NEW YORK -- All good things must come to an end, and sometime in the not-too-distant future, the Yankees' "Core Four" of star veteran players will be no more.

Athletes, unlike people in most other endeavors, are undermined by a sudden decline at a relatively young age.

And so we are seeing that this year among the four: Derek Jeter is sputtering along at about 40 points below his .308 lifetime average, Mariano Rivera is suddenly a little more fallible, Andy Pettitte missed almost the entire second half of the season because of a groin injury and Jorge Posada has been just plain beaten up.

"The injuries are certainly tougher to deal with as you get older," Posada said before the Yankees played the Rays at Yankee Stadium on Thursday night. "The funniest thing is, when you get up in the morning, you don't know how you're body is going to feel. Some days are better than others. It's such a long season."

No wonder. Posada is still catching quasi-regularly at 39; Rivera is still closing games at 40; the Captain, 36, has defied all odds maintaining his All-Star status at short; and the left-handed Pettitte, at 38, was having one of his best seasons until he hurt himself after the All-Star break.

Let's put these accomplishments into perspective. Catcher Yogi Berra, closer Rich "Goose" Gossage, shortstop Phil Rizzuto and left-hander Whitey Ford -- all Yankees Hall of Famers -- were spent at comparable ages.

"I think they've done very well this season," said manager Joe Girardi, whose career as a catcher was over at 38. "We try to be smart with all these guys so they make it through the season, because we know how important they are down the road."

Girardi, of course, is viewing this in terms of this season and the playoffs that follow. But how long that winding road will be is really the question.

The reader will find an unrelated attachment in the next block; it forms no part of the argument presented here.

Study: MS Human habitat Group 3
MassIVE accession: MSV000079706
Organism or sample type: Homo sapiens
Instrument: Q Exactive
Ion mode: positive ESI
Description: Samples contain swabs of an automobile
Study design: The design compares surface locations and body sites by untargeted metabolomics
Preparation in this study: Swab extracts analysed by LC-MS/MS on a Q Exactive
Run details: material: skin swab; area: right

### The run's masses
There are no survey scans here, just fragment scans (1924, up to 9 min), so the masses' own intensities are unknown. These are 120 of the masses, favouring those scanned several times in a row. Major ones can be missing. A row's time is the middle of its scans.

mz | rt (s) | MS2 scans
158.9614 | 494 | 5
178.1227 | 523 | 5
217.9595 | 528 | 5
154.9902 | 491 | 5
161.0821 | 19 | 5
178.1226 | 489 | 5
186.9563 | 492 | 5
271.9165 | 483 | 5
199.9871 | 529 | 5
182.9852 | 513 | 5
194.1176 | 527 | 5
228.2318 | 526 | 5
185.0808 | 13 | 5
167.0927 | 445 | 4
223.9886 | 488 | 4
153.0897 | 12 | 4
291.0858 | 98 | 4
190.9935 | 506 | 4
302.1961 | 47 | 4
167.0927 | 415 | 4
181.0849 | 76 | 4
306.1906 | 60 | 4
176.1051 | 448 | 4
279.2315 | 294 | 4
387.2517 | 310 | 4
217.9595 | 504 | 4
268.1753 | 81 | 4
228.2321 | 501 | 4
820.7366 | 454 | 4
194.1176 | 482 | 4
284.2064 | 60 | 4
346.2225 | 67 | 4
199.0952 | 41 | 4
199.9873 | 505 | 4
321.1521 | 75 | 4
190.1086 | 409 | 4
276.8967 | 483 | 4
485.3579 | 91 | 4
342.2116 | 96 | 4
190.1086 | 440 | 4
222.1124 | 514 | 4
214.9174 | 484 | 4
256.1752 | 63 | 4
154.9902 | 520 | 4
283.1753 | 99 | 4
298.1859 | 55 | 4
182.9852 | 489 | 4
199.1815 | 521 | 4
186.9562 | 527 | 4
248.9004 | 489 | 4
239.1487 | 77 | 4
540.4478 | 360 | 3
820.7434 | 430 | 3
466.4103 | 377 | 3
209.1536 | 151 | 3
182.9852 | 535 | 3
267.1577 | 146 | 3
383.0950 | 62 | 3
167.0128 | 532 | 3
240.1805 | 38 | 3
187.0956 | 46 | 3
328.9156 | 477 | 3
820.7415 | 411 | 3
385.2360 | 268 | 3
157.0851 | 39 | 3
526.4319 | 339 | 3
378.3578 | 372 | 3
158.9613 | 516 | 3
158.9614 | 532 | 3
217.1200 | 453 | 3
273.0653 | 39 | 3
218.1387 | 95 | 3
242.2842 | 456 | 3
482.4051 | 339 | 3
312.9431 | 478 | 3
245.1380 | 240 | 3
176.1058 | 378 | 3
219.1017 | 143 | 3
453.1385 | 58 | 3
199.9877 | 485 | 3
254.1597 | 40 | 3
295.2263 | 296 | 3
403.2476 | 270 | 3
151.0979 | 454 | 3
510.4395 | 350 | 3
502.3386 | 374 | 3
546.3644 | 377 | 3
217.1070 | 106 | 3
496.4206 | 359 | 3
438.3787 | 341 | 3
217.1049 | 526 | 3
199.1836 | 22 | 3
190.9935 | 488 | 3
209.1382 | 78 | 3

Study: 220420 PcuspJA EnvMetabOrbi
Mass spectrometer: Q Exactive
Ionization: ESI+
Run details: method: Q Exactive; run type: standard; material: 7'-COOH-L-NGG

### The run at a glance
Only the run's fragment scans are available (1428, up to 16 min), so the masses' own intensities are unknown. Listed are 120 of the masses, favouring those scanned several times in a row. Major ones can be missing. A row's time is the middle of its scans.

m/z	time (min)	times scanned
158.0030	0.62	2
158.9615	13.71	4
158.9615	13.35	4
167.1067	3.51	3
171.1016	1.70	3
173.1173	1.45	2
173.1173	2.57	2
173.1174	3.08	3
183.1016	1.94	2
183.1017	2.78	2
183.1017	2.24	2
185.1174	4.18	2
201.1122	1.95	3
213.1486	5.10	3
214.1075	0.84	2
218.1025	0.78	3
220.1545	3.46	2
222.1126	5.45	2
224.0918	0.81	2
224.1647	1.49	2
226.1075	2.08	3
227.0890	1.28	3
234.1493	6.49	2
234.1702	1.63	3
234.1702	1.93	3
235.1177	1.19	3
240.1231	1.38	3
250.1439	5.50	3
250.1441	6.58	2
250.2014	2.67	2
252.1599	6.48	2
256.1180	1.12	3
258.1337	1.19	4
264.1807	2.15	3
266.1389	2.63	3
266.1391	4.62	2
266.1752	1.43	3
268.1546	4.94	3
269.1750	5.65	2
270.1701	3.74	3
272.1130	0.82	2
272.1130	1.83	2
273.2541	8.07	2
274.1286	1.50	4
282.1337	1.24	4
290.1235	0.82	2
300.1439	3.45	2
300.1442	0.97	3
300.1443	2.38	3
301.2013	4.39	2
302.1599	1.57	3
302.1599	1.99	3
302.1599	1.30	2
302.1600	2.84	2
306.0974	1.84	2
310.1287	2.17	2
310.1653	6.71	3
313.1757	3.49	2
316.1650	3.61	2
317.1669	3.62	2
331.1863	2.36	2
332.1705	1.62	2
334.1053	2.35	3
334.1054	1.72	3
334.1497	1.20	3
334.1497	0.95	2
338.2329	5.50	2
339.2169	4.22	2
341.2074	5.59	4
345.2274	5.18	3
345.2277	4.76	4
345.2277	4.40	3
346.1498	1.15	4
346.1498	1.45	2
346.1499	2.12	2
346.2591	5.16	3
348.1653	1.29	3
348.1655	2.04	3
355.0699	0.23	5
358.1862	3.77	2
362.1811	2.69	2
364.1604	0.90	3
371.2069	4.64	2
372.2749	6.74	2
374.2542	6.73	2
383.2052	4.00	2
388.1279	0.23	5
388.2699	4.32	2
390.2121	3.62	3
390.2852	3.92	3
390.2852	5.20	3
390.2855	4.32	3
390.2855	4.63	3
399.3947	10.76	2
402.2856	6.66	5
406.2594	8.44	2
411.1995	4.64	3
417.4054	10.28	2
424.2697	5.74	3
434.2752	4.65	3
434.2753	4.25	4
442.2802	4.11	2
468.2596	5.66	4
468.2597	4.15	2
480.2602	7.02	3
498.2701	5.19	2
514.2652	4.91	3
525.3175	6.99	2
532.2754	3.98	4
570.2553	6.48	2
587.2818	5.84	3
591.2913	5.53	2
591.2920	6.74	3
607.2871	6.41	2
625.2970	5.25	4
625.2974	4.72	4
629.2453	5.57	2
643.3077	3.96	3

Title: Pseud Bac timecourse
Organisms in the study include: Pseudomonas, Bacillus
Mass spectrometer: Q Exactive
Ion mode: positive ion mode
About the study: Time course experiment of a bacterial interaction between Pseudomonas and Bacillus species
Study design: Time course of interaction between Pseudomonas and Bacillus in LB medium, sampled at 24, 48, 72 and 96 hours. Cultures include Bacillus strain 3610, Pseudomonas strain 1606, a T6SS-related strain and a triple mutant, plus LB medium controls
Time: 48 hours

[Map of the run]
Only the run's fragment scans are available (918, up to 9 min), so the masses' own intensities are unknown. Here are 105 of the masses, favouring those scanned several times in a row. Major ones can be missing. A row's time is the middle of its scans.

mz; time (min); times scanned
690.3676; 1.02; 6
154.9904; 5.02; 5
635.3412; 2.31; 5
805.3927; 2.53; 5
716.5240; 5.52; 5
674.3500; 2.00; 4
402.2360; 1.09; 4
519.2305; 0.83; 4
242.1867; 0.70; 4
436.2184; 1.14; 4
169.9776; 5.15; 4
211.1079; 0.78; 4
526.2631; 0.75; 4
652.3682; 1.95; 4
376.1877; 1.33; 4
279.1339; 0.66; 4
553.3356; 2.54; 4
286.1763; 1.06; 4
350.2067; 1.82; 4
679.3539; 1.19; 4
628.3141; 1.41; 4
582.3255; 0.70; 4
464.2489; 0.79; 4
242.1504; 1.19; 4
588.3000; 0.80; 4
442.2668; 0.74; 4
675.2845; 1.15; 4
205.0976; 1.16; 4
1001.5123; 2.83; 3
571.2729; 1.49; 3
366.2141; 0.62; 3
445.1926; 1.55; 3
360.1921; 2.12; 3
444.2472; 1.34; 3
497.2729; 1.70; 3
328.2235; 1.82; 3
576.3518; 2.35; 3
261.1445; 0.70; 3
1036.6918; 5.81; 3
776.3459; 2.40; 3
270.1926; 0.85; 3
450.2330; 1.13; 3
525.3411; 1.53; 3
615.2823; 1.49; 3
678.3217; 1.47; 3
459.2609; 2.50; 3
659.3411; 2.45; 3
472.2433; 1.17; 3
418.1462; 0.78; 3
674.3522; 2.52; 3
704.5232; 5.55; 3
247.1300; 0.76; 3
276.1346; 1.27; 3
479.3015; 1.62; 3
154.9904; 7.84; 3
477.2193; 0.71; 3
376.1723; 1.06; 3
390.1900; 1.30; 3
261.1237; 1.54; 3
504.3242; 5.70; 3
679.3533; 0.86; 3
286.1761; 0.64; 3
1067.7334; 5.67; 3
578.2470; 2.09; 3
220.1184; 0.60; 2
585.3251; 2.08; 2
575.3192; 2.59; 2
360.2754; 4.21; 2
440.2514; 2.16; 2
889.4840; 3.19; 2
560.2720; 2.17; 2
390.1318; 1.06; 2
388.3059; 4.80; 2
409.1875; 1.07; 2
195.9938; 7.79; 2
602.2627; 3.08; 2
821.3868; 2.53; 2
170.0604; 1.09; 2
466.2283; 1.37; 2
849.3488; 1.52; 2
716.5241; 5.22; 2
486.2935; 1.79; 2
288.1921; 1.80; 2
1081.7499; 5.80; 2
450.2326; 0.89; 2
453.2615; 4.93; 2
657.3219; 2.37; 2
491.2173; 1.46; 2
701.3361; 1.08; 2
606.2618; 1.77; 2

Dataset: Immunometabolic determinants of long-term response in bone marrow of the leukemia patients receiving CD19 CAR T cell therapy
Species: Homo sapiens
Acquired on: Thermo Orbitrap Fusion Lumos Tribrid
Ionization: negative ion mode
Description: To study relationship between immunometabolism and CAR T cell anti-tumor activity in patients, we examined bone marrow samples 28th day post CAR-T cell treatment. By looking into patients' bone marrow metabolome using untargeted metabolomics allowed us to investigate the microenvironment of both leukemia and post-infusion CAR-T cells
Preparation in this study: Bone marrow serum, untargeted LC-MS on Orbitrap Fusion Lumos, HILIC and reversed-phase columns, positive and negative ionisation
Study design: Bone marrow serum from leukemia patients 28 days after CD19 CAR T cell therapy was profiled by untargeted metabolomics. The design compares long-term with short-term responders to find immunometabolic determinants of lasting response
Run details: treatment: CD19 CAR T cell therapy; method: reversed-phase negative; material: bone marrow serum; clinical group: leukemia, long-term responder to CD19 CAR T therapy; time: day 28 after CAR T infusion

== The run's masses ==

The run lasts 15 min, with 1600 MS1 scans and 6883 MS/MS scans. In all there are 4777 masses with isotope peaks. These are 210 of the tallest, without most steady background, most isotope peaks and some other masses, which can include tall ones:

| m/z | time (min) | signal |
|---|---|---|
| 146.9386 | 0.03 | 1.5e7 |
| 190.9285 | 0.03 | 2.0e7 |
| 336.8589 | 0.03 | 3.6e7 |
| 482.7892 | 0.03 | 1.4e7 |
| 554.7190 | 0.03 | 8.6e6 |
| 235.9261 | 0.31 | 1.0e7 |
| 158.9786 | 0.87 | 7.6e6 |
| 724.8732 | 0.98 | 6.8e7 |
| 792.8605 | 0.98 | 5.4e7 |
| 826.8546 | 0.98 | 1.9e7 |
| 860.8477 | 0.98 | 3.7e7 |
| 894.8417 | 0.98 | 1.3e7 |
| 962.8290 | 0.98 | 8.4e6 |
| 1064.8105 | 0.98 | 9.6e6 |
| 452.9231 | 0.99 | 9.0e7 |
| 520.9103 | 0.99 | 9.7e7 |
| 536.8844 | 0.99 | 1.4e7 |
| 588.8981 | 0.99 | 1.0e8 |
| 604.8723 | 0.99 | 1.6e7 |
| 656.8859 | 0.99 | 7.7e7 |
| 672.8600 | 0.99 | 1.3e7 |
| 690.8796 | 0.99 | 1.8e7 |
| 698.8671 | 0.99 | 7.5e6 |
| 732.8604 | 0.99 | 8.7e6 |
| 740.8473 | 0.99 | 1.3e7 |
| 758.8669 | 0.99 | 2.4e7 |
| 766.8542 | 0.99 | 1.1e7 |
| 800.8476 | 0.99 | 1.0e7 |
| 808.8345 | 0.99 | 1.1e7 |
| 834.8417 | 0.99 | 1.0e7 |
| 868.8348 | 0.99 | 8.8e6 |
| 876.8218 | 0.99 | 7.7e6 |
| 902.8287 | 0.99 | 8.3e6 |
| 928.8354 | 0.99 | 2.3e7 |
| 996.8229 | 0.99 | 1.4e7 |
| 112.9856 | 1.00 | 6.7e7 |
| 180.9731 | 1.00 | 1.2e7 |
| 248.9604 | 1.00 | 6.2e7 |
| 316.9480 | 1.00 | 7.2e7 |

The Yankees have some hard decisions this offseason when it comes to re-signing three of these players. Posada has one year left on his contract, but Jeter, Rivera and Pettitte are all free agents. Jeter is only 85 hits shy of becoming the first career Yankee to amass 3,000. Rivera is 42 saves behind Trevor Hoffman's record 600. Neither is going anywhere.

Pettitte will have to decide whether he wants to continue pitching or retire -- a decision he has pondered for the past few offseasons.

Hal Steinbrenner, who replaced his late father as the team's principal owner, reiterated the other night that the Yankees want these cogs in the machine back, but at what cost -- in both price and contract length? Steinbrenner said that he would certainly take into consideration leadership qualities and value to the team outside of sliding statistical measures.

"I try to remain objective," Steinbrenner said, "but I'm not going to do anything that's going to place the franchise in any long-term financial jeopardy."

Which undoubtedly means that the 10-year, $189 million contract Jeter signed at the age of 26 won't be matched, certainly not in length. It also means that there may be some hard negotiations in the months ahead.

Rivera has also traveled far down the closer's road. Hoffman, at 42, went out like a light bulb this season in Milwaukee, saving only nine games.

"It's definitely tougher now at this age," said Rivera, whose three-year, $45 million deal was signed after the 2007 season. "Even as a writer, you can't tell me that it isn't a tougher job to do today than when you were 30 years old. Every year is a little different."

The Yankees have done the nearly impossible in this era of free agency by keeping the Core Four virtually intact since 1996, save for Pettitte's three years with the Astros (2004-06). The four have contributed to five World Series titles and seven American League pennants.

But eras end, as other great Yankees discovered. Rizzuto was unceremoniously released on Old Timers' Day in 1956. Berra was hired as the team's manager in 1964 and dismissed after the Yankees lost to the Cardinals in that World Series. Reggie Jackson was banished to free agency after the Yanks lost the 1981 World Series to the Dodgers.

Judging by their statements on Thursday, neither Rivera, Posada nor Jeter is ready to hang it up.

"I want to play as long as God wants me to play," Rivera said. "One thing I'll tell you is that I want to continue to do my job at the same level I'm used to. If I can't do that, then I'm ready to go."

"I'm just thinking about today," said Posada, who is catching more games at his age than any backstop in recent baseball history save Bob Boone and Carlton Fisk. "I still have one more year, and when I finish that year, you can ask me that question. But I'm still having fun."

Jeter, the youngest of the quartet, seems to be in a bit more denial about skills that naturally diminish with age.

Asked how long he still wanted to play, Jeter said, "I'm not going to answer that."

How does he feel physically? "Good," he said.

Any difference going through the long season now than when he was younger? "No."

Told that Rivera and Posada said it was tougher on them, Jeter responded, "That's them. I'm good."

So are the Core Four. At least for now.